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‘Pharma Bro’ put into solitary confinement for alleged phone use

Pharmaceutical honcho Martin Shkreli has been banished to solitary confinement amid allegations he was running his drug company from federal prison using a contraband smartphone, a person familiar with the matter told The Associated Press.

Shkreli was moved to solitary confinement at the Fort Dix, New Jersey, facility on March 7 and is likely to remain there while his alleged conduct is being investigated, the person said. The person wasn’t authorised to discuss the matter publicly and spoke on condition of anonymity.

The US Bureau of Prisons told the AP on March 8 that it was investigating whether Shkreli, known as the “Pharma Bro” and once dubbed the “most hated man in America”, violated prison rules forbidding inmates from conducting business and possessing mobile phones.

That inquiry hasn’t resulted in any charges within the agency’s inmate discipline program, the person said, indicating that the matter may have been referred to federal prosecutors for potential criminal prosecution.

Shkreli’s lawyer, Benjamin Brafman, declined to comment. The Bureau of Prisons said it does not release information on an individual inmate’s conditions of confinement.

“The matter you reference is under investigation,” the agency said in a statement. “When there are allegations of misconduct, they are thoroughly investigated and appropriate action is taken if allegations are sustained.”

The US Attorney’s Office in Brooklyn, which prosecuted Shkreli’s securities fraud case, declined to comment. The US Attorney’s Office in New Jersey also declined to comment.

Shkreli’s move to solitary confinement was first reported by Forbes.

Shkreli, 36, is serving a seven-year sentence at a low-security prison complex about 65 kilometres from Philadelphia. He was convicted in August 2017 of lying to investors in two failed hedge funds and cheating them out of millions.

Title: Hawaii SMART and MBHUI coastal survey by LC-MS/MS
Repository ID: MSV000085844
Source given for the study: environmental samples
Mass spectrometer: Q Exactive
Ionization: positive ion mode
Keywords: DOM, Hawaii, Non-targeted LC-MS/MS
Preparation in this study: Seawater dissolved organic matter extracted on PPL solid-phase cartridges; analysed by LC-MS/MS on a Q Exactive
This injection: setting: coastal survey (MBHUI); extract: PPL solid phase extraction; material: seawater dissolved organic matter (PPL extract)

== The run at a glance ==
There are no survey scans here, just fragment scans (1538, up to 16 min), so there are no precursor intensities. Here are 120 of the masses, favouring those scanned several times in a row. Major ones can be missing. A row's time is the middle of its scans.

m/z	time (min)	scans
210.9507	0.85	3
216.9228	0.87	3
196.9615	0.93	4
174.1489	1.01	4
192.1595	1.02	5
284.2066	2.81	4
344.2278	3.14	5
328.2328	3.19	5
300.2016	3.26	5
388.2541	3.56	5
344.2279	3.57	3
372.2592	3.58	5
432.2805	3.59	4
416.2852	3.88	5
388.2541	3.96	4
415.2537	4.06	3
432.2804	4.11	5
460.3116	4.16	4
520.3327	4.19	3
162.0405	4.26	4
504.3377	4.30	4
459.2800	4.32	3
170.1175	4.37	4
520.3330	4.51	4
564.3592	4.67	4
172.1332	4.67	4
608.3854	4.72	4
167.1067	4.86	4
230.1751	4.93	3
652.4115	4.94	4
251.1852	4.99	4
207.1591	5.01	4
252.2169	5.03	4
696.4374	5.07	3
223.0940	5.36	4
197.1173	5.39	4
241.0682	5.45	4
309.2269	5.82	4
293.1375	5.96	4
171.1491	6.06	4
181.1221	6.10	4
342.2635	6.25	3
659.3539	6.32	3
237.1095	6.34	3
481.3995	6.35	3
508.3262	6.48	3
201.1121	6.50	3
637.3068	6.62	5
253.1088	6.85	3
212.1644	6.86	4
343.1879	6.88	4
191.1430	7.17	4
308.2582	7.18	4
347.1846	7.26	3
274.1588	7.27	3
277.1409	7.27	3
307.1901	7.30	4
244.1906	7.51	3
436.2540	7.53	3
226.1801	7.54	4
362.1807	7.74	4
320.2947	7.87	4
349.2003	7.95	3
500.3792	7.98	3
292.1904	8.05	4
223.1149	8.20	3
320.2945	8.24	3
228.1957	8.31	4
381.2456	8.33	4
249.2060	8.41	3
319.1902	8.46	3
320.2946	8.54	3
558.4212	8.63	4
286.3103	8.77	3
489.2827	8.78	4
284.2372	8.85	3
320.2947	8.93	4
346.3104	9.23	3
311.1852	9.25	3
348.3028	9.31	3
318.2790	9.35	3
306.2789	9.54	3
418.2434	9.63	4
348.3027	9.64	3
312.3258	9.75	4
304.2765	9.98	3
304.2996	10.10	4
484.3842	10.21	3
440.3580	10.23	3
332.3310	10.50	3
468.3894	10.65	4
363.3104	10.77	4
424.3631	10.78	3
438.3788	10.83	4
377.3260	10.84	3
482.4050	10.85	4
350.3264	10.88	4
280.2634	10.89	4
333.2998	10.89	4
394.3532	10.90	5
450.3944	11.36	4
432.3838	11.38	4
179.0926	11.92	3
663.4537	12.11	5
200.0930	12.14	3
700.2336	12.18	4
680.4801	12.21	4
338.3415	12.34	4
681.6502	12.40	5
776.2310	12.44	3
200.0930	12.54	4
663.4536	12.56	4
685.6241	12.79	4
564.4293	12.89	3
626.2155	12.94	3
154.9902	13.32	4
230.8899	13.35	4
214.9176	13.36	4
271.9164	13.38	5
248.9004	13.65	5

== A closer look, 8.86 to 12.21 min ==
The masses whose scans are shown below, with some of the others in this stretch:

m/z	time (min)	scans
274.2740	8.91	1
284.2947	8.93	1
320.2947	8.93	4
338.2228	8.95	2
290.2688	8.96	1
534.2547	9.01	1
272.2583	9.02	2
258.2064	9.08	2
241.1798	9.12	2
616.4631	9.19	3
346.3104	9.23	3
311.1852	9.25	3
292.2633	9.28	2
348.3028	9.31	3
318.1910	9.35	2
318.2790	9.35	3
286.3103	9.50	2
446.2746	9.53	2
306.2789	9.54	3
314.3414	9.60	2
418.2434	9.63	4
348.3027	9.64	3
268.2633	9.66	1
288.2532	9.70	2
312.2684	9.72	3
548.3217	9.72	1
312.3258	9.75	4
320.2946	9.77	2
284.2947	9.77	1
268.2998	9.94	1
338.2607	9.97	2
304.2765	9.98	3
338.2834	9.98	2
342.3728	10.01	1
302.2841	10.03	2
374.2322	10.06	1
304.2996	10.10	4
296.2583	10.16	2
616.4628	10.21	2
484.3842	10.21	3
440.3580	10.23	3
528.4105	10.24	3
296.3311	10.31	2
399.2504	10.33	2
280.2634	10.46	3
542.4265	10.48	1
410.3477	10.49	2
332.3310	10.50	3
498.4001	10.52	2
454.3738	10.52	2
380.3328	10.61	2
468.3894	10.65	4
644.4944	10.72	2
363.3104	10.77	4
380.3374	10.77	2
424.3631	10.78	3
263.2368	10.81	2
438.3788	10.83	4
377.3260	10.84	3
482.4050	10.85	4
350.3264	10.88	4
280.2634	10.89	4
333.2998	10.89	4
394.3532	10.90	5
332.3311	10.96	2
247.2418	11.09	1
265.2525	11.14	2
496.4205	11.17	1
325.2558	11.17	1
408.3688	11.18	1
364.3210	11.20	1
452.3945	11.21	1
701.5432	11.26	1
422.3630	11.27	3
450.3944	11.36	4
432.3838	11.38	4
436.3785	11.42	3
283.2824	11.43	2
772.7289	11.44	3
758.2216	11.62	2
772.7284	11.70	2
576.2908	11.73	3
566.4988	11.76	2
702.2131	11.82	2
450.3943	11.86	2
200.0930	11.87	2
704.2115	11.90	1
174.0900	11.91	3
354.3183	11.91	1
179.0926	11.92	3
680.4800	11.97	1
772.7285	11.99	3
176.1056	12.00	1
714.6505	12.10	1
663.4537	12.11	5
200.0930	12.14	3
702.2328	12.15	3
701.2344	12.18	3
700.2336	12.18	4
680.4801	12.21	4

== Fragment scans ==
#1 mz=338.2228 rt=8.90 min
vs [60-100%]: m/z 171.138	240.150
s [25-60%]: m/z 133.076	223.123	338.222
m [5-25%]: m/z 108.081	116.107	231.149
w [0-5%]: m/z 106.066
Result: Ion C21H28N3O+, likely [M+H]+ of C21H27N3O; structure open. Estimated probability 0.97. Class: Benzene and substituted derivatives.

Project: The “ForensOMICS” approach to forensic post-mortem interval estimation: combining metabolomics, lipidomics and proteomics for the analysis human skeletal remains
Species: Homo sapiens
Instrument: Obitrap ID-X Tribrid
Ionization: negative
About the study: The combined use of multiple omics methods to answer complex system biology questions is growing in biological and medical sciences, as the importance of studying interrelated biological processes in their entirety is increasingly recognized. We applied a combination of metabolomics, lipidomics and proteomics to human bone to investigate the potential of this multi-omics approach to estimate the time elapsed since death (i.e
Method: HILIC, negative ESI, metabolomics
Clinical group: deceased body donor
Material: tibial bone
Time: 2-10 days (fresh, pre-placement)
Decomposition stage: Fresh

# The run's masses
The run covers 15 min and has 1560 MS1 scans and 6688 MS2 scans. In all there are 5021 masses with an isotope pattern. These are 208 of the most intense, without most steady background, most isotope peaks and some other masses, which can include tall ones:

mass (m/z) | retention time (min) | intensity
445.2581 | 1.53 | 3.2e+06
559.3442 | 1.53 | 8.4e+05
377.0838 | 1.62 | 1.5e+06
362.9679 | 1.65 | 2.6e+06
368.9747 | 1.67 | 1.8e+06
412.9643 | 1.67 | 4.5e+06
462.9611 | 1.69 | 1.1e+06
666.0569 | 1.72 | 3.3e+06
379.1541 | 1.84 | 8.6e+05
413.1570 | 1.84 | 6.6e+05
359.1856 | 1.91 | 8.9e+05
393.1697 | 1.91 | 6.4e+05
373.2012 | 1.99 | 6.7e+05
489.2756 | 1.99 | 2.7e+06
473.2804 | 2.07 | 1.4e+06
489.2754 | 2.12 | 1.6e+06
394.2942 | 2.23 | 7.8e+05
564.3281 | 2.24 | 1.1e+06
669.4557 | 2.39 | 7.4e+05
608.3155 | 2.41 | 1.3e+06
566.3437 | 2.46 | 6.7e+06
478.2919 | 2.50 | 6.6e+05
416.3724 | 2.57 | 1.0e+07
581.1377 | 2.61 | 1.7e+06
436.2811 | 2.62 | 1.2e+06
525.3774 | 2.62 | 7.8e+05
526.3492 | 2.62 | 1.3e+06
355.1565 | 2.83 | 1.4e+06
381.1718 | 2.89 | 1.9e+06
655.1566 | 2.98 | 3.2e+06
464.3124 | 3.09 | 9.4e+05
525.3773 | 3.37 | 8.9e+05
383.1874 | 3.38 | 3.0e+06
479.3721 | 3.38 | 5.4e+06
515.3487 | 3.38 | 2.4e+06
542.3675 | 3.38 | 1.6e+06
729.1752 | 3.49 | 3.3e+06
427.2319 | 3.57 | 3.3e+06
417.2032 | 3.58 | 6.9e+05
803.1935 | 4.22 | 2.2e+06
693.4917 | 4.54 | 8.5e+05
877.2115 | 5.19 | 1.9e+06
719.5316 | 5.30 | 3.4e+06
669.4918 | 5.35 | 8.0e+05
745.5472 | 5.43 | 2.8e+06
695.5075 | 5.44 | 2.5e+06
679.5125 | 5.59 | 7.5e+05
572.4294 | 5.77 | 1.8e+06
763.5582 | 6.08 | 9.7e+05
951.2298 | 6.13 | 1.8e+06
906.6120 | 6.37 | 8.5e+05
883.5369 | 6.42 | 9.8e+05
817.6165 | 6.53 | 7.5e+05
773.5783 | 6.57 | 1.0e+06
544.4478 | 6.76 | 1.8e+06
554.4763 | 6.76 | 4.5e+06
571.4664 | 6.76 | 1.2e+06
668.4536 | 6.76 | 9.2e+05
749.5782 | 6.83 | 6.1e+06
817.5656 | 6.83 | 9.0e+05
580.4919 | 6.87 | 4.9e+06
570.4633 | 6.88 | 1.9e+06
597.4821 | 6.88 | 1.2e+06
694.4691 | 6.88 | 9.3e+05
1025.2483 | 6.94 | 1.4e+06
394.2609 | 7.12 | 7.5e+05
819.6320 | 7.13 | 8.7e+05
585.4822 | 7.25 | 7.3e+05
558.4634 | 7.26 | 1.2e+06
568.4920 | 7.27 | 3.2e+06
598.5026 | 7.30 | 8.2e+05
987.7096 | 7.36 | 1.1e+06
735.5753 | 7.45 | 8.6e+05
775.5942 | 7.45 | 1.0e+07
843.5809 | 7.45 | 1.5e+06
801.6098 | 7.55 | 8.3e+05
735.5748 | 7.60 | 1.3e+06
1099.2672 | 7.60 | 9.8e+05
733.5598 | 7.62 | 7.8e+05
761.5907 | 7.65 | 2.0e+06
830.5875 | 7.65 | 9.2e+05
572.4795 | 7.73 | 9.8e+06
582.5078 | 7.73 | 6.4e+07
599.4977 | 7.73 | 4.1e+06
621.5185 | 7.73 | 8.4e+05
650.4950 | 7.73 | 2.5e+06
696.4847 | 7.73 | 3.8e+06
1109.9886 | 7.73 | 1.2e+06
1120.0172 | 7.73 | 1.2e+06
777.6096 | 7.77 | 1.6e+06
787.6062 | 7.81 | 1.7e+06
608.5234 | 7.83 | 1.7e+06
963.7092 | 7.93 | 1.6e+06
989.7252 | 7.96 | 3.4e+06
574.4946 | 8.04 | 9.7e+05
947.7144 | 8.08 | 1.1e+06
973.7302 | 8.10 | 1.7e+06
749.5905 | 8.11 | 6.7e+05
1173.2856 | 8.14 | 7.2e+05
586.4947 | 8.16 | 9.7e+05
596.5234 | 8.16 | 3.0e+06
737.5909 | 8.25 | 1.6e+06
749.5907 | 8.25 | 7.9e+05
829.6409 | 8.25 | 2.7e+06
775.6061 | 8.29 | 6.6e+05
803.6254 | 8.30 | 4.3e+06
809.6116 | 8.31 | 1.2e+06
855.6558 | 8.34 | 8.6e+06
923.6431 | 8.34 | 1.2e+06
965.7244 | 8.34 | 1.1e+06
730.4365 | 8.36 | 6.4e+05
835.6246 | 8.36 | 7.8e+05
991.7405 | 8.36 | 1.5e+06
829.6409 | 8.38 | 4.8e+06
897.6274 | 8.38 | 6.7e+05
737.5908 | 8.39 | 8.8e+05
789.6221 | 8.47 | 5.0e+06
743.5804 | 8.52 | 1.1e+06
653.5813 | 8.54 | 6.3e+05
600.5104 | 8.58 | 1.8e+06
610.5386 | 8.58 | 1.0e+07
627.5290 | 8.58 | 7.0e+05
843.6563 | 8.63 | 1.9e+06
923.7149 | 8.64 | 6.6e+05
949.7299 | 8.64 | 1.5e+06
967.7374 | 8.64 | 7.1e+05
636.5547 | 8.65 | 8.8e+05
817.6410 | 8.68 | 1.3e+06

The Wall Street Journal reported last month that Shkreli has used a mobile phone to call the shots at his drug company, Phoenixus AG, posting regularly to social media and even firing the company’s chief executive.

The punishment for inmates caught with mobiles depends on how the case is handled.

If it’s prosecuted in court, a conviction could tack on up to an extra year of prison time. Within the inmate discipline program, having a mobile phone is considered a “greatest severity level” offense and carries sanctions ranging from loss to privileges to up to a year in solitary confinement.

In Shkreli’s case, he could face more punishment if he’s also found to have conducted business while locked up.

Other than the alleged mobile phone flap, Shkreli has been pretty well behaved. His only other violations were for refusing an order and being absent from an assignment in May 2018, inmate disciplinary records show.

Shkreli’s securities fraud case stemmed from his role managing MSMB Capital Management and MSMB Healthcare between 2009 and 2014.

It was unrelated to the 2015 furore he caused when he raised the price of a drug used to treat an infection that occurs in some AIDS, malaria and cancer patients by more than 5,000 per cent.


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